I was confused. About a month ago, I attended an Internet advertising conference where I heard the phrase, “disruptive technology.” It was mentioned during a panel discussing behavioral targeting, ad networks, and desktop/adware programs. I thought, “Oh, I get it. ‘Disruptive technology’ is the new euphuism for adware to help disassociate it from spyware.” So there I was, thinking I’d write a column on the latest in adware.
Delving further into the phrase, I found it means something quite different. According to Wikipedia, coined in 1997, a disruptive technology is:
A new technological innovation, product, or service that eventually overturns the existing dominant technology in the market, despite the fact that the disruptive technology is both radically different from the leading technology and that it often initially performs worse than the leading technology according to existing measures of performance.
That doesn’t sound like adware to me. I wanted learn why this term was even being used on the panel.
As I started talking with the some of the companies represented on the panel, I received empathy for drawing my initial inaccurate conclusion about disruptive technology and adware. “Yeah, a consumer could perceive a pop-up, an interstitial, or any kind of overlapping ad as disruptive,” offered Nick Johnson, SVP of business development and general manager of account strategy for Revenue Science. “But adware is not a ‘disruptive technology,’ and it’s unfortunate that advertising perceived as literally disruptive was being discussed on the same panel as behavioral targeting, which we’re defining as a disruptive technology.”
Those referencing the Wikipedia definition to describe their behavioral targeting technology boiled their cases down to something like this: Behavioral targeting is most definitely a disruptive technology because it’s turning advertising on its ear. Unlike ad targeting before it, behavioral targeting focuses on behavior rather than on demographics.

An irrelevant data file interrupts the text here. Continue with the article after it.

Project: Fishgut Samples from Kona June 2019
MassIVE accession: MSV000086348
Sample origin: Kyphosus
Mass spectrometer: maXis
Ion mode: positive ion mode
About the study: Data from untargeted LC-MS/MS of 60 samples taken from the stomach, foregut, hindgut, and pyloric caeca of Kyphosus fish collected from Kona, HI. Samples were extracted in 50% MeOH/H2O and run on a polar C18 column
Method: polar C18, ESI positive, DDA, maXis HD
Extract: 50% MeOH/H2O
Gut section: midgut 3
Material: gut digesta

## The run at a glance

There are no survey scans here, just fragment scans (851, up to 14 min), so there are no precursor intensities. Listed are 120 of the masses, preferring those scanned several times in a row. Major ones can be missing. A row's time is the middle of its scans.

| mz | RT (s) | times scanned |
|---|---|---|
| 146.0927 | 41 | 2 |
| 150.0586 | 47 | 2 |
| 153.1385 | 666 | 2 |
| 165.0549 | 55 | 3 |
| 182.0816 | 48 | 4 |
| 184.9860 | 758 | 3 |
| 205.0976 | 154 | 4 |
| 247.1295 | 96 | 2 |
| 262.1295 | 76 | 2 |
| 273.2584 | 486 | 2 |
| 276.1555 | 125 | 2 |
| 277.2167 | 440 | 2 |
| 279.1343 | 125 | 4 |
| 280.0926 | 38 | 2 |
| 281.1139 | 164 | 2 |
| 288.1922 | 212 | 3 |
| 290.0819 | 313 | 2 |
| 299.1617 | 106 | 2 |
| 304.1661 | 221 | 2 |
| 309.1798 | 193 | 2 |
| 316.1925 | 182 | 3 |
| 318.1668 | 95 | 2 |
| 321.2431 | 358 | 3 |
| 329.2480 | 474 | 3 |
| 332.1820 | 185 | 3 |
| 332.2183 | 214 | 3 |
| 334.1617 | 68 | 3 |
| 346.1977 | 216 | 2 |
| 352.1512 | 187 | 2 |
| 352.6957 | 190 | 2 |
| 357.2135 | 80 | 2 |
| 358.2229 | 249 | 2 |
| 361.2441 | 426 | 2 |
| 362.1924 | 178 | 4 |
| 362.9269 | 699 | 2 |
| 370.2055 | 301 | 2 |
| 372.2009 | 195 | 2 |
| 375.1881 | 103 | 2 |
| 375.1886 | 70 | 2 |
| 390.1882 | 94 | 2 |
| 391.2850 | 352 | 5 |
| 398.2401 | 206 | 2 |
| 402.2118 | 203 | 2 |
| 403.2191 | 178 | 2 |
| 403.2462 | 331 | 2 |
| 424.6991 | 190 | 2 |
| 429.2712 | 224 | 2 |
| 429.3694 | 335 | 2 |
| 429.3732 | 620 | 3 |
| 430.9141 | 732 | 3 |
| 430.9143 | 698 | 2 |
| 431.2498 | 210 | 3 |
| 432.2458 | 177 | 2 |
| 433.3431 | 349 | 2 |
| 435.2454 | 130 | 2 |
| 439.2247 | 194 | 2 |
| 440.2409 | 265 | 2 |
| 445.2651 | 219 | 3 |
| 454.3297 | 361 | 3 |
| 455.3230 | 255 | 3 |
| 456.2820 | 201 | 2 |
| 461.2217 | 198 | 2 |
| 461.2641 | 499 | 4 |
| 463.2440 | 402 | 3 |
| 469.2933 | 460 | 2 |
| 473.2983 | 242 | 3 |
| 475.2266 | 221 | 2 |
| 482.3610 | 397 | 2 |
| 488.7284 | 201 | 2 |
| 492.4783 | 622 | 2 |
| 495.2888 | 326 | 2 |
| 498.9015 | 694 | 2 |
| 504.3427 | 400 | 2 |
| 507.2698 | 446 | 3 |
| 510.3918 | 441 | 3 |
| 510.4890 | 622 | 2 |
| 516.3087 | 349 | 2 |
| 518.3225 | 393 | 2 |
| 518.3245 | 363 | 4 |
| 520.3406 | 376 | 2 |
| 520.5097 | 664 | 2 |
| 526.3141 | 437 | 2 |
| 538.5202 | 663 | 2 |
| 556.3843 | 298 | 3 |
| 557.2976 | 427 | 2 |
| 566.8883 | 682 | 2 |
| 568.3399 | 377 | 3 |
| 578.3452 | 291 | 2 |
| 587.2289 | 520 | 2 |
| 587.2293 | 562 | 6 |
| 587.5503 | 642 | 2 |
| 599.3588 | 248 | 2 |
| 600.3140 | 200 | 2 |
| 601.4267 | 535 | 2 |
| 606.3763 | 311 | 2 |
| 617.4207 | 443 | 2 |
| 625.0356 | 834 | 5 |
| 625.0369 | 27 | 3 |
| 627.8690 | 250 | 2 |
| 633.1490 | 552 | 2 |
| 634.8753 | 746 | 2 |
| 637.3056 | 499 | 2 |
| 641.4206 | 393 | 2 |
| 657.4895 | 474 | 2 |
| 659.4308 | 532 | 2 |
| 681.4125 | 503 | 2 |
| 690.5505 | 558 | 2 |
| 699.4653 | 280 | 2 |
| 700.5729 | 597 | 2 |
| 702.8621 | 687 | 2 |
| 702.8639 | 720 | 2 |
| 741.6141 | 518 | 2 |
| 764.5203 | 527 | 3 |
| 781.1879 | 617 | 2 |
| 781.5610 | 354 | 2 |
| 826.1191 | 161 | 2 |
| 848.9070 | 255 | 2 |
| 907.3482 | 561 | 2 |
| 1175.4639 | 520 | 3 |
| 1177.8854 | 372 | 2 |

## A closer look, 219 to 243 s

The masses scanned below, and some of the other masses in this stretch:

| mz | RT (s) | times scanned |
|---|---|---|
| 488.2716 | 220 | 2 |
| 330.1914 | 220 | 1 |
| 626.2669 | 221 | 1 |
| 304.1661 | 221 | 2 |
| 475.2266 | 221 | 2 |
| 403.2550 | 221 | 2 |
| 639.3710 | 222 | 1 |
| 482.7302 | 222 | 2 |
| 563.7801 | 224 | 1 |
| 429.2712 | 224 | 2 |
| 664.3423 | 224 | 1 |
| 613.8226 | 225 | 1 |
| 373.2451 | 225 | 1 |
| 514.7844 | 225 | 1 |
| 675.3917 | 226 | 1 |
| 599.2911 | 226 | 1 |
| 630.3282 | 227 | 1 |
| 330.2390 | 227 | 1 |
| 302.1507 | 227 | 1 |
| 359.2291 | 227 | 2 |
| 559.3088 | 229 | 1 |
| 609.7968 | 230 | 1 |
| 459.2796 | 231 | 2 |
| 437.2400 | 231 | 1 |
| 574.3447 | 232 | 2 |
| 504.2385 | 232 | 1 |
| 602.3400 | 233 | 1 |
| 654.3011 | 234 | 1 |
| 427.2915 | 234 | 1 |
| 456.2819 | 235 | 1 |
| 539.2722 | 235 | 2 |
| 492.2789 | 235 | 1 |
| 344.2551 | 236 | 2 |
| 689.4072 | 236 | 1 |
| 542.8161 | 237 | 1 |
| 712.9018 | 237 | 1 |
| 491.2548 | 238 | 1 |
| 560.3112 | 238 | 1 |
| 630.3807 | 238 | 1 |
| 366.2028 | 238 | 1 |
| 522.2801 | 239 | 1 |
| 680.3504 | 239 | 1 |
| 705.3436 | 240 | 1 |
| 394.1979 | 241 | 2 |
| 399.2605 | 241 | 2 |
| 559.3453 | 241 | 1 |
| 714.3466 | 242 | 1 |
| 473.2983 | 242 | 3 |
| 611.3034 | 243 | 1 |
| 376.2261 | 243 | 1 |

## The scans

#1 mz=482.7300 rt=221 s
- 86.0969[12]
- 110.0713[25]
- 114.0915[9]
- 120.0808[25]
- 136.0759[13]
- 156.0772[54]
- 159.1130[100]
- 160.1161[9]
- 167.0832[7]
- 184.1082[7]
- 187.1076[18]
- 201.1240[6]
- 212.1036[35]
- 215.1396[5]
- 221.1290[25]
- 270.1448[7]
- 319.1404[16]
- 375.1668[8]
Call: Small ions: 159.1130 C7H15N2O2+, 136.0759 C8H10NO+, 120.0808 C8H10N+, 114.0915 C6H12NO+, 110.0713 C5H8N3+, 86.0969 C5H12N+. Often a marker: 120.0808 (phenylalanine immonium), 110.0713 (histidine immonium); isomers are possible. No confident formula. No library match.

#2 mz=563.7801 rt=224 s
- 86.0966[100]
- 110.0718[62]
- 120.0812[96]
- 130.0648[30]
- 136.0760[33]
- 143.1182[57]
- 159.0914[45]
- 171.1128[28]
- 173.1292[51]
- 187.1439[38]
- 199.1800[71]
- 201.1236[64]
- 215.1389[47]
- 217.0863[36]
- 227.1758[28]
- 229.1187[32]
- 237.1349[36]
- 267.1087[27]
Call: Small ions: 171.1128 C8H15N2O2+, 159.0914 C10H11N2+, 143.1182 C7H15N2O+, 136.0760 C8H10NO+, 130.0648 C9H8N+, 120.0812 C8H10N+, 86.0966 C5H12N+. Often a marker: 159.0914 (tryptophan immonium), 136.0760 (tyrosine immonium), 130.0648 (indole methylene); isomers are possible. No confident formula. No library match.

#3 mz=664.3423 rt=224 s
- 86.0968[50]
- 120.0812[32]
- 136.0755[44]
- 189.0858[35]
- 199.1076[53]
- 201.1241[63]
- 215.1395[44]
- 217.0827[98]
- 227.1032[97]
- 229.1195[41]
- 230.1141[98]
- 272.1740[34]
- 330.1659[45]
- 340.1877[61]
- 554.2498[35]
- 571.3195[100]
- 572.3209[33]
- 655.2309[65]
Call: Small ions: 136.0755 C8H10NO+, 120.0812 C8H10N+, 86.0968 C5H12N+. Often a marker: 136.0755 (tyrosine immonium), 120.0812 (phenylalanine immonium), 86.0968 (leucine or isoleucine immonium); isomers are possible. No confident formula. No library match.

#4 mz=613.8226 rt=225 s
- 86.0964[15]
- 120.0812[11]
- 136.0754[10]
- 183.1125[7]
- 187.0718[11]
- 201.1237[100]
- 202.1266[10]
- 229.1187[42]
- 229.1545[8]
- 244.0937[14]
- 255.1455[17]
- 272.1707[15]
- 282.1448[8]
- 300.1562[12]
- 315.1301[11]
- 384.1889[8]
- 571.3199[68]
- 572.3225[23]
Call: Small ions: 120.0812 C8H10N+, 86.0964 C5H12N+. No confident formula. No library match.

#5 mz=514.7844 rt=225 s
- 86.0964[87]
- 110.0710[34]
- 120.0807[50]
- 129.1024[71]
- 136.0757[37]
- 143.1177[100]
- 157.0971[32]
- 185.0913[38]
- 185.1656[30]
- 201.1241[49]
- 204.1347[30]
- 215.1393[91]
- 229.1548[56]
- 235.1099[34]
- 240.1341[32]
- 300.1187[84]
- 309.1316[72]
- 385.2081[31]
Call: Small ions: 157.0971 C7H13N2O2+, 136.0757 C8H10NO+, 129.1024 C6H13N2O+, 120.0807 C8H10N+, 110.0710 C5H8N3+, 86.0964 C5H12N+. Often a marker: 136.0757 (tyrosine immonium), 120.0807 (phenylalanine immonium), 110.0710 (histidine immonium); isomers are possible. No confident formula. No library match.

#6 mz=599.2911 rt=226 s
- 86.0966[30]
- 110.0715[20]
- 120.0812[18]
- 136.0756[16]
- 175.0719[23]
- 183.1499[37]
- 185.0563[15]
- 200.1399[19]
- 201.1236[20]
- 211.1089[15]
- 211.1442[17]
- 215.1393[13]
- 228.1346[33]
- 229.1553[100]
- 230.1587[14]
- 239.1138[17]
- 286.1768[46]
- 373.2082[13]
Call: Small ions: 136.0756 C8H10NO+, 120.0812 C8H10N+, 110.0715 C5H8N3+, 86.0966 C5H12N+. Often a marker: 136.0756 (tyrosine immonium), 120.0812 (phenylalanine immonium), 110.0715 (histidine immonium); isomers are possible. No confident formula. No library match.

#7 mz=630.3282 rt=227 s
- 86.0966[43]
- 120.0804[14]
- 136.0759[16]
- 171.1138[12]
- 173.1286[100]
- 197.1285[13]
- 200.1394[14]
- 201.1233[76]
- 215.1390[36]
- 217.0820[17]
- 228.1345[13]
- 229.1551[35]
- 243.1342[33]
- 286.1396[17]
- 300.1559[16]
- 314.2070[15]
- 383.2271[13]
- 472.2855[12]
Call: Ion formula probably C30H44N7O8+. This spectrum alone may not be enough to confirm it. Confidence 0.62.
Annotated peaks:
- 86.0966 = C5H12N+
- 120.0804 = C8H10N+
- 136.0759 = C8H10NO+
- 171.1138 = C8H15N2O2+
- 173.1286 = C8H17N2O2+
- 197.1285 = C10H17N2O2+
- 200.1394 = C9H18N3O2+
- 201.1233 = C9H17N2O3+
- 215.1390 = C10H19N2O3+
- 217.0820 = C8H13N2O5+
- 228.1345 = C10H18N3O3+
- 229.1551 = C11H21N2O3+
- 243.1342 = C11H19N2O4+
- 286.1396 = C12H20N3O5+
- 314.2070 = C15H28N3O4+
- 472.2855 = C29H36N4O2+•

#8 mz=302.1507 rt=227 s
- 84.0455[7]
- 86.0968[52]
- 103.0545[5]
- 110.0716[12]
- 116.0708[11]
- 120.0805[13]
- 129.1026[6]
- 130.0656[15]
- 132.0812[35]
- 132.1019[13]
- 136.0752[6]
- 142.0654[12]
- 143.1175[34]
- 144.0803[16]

“Ten years from now, the majority of marketing will be based on behavior,” prognosticated Scott Eagle, CMO of Claria. “Isn’t that both radically different and likely to overturn the existing technology?” (A recent column by fellow ClickZ columnist, David Rittenhouse, though, may contradict the notion that behavioral targeting is something new.)
“Sure it is,” I replied. “But in the greater sense, isn’t all of online advertising?” Granted, behaviorally targeted advertising has proven effective. The advertising industry had better pay attention, because behavioral targeting should play a significant role in the media mix, much as search must.
Let’s break it down further. Internet advertising as a whole is radically different from offline advertising, as any traditional media buyer trying to make the transition will tell you. It’s changing the way ad agencies and media planners must think. When big-brand, big-dollar advertisers demand more online advertising inventory, whether search, behavioral targeting, or premium home-page placements, and moving 20 percent of their ad budgets accordingly, a seismic shift is in the works. When consumers are more in control of their exposure to ads than ever, you can be sure advertising must change. Logically, when developing ad technologies specifically to address these kinds of consumer controls, something radical is going on.
Why would online advertising, after at least 10 years in existence, only now be so respectably defined as a “disruptive technology”? Maybe because, after years of being considered as everything from flash in the pan to a dismal failure, Internet advertising no longer suffers from the Rodney Dangerfield complex. It’s earned its stripes and, in fact, made the advertising world reconsider the way it reaches consumers.
I loved hearing Johnson describe his take on the ad agency of the future: “The heart, soul, and brains of the agency needs to shift. Media will be taking more control. More and more, media will be the core of the agency, and the media buyer will need to play a greater role in total strategy than ever before.” His words echoed a column I wrote on this topic. So critical will the online media buyer’s role be, suggested Johnson, that “tomorrow’s chief marketing officers [are] today’s Internet media buyers.”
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